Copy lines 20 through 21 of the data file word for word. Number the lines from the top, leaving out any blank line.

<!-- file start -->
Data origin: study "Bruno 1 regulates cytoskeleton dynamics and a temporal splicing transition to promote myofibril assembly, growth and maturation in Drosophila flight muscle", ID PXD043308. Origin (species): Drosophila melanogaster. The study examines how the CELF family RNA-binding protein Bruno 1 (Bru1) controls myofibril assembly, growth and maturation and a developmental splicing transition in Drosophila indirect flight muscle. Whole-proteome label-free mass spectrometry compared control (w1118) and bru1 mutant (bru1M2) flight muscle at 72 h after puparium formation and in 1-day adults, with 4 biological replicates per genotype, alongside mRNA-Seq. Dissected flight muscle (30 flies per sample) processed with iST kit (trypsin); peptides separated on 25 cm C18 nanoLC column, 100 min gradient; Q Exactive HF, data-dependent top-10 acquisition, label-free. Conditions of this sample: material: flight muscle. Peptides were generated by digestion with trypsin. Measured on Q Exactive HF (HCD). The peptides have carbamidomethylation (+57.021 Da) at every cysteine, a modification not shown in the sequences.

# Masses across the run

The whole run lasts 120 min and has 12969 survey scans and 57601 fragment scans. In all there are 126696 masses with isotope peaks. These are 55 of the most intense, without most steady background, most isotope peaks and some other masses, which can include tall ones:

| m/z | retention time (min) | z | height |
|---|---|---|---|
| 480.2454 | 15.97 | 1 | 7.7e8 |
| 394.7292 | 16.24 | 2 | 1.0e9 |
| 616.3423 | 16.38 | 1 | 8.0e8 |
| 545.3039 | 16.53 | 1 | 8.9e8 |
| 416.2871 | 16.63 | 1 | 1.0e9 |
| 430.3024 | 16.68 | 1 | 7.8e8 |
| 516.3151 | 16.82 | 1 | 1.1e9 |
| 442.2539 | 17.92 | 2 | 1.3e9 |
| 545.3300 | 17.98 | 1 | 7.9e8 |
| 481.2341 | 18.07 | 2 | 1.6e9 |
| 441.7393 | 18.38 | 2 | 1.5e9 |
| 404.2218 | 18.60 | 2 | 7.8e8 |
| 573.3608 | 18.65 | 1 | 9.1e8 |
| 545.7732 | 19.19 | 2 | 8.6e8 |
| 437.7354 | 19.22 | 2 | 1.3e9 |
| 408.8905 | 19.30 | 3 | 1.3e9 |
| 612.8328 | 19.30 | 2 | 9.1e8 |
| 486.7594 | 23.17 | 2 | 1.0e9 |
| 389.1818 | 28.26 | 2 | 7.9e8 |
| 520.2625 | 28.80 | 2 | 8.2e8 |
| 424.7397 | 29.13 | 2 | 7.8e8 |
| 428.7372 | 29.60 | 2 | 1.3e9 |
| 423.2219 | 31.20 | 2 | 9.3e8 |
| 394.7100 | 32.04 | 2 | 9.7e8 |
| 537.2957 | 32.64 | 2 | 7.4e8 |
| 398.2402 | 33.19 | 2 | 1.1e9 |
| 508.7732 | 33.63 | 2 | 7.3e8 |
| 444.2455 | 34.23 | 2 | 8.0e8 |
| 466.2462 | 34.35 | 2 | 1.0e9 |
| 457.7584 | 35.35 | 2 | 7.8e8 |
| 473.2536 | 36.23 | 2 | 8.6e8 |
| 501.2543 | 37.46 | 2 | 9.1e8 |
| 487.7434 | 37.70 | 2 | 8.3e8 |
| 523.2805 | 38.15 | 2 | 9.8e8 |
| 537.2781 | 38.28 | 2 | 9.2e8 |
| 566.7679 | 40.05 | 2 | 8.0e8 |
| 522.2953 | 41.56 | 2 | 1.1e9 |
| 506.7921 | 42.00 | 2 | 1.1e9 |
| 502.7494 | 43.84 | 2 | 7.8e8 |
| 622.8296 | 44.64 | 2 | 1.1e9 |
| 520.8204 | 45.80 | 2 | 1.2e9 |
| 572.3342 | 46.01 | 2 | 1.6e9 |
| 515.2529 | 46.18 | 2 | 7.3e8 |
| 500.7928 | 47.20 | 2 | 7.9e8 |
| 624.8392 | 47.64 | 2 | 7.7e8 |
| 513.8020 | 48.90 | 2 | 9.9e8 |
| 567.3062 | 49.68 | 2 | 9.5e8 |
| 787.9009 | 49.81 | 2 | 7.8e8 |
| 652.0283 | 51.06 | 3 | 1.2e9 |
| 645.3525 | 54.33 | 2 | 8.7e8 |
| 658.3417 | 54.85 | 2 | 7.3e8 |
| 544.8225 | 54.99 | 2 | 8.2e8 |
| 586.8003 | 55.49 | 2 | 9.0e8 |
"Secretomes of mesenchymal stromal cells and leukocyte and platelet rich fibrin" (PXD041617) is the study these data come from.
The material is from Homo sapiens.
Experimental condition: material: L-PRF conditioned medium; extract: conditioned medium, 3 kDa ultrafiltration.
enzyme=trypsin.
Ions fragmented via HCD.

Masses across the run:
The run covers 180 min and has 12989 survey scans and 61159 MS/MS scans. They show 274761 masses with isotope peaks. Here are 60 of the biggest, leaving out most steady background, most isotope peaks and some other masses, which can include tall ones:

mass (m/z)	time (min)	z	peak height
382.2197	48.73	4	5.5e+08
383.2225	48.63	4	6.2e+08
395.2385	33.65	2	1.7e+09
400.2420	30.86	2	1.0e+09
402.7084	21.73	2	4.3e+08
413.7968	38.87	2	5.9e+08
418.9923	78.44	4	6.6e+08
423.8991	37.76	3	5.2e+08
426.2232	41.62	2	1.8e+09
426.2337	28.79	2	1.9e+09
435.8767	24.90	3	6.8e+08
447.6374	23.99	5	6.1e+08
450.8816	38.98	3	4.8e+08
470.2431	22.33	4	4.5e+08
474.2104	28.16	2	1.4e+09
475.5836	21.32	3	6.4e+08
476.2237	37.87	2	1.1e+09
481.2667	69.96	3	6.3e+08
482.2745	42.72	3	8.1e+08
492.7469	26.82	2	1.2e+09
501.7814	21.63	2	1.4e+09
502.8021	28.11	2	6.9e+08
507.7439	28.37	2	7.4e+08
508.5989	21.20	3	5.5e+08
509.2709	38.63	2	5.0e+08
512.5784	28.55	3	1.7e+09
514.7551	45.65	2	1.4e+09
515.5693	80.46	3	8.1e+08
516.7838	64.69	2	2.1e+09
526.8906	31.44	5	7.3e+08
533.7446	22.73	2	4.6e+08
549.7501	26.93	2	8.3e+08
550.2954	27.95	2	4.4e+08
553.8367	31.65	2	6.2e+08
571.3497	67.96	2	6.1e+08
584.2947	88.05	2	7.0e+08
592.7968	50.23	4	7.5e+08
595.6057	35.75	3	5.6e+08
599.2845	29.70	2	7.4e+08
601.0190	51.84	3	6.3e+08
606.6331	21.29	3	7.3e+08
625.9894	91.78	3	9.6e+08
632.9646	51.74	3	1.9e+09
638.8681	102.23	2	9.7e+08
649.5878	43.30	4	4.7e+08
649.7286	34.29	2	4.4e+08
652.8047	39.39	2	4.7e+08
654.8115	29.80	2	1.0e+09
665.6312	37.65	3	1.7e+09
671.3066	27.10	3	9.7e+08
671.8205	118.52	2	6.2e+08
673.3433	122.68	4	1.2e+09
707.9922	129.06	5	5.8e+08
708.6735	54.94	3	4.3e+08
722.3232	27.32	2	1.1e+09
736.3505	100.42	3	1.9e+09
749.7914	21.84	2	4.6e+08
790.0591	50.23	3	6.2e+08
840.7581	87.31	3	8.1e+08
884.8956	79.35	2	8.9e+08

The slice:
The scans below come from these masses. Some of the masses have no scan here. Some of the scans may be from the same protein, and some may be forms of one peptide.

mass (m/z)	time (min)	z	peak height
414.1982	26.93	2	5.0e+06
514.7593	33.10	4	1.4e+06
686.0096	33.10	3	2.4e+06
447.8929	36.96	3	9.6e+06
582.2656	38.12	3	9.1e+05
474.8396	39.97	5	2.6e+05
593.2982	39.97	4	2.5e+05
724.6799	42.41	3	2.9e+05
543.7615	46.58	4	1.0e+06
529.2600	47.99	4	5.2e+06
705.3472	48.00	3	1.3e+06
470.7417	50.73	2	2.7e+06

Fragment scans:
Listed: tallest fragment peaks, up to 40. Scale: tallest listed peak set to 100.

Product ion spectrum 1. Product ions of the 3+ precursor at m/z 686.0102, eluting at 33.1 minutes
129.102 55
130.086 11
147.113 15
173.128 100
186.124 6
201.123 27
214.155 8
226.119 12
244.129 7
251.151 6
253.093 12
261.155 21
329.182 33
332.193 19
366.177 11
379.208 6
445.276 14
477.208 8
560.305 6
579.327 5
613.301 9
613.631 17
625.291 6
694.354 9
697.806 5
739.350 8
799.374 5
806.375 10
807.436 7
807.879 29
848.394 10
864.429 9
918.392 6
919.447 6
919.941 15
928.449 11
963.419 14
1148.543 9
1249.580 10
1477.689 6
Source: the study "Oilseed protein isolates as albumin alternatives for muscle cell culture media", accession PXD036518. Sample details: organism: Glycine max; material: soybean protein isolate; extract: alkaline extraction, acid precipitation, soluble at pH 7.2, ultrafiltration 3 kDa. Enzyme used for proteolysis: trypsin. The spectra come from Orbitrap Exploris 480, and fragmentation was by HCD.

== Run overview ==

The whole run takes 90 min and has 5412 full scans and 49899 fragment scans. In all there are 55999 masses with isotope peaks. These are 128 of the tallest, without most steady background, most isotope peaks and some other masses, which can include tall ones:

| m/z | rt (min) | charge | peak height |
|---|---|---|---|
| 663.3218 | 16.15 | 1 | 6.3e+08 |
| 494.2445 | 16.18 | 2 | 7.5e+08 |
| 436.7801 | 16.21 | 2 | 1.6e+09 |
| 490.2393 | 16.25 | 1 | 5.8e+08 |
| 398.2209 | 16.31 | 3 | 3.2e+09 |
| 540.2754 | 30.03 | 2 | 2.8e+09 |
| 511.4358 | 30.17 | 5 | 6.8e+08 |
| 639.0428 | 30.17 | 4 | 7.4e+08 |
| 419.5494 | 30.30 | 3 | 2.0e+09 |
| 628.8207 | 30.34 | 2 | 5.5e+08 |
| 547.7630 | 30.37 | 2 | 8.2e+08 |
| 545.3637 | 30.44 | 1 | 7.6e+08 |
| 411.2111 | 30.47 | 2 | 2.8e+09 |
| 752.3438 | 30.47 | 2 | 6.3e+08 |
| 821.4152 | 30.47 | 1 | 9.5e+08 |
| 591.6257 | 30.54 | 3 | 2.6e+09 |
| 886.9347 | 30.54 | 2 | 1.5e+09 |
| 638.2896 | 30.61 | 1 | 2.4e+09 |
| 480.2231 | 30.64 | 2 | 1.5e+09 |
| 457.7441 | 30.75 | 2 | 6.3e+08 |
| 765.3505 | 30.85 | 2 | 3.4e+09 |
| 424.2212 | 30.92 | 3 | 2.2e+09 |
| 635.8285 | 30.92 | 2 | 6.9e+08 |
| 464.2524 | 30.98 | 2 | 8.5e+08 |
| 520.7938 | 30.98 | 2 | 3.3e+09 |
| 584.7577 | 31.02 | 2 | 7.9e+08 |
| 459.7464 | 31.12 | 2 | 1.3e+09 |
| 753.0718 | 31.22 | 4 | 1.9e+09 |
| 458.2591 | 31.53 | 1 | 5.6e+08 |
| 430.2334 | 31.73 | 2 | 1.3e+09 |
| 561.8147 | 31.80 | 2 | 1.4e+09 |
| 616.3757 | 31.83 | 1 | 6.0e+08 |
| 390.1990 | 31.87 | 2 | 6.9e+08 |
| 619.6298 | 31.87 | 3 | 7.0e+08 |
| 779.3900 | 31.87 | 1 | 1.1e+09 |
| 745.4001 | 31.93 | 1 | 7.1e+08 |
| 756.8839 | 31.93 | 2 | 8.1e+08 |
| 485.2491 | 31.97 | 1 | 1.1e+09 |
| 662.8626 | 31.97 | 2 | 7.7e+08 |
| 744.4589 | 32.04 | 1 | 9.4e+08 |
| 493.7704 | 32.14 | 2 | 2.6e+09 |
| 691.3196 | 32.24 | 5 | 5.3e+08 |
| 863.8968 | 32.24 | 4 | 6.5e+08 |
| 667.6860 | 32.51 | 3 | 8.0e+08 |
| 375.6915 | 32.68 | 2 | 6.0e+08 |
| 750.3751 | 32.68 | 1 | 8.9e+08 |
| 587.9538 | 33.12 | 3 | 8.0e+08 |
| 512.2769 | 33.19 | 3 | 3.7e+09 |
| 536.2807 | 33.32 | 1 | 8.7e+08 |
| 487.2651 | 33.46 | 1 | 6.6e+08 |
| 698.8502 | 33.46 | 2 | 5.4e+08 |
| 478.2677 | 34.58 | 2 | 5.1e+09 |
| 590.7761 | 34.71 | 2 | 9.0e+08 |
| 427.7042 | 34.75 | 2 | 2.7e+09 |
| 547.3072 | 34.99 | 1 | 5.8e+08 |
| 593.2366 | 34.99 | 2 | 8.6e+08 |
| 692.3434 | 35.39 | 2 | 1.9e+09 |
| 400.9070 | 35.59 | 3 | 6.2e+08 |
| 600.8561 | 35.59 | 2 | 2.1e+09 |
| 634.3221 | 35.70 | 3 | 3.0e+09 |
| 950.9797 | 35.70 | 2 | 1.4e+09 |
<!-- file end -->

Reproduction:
| 437.7354 | 19.22 | 2 | 1.3e9 |
| 408.8905 | 19.30 | 3 | 1.3e9 |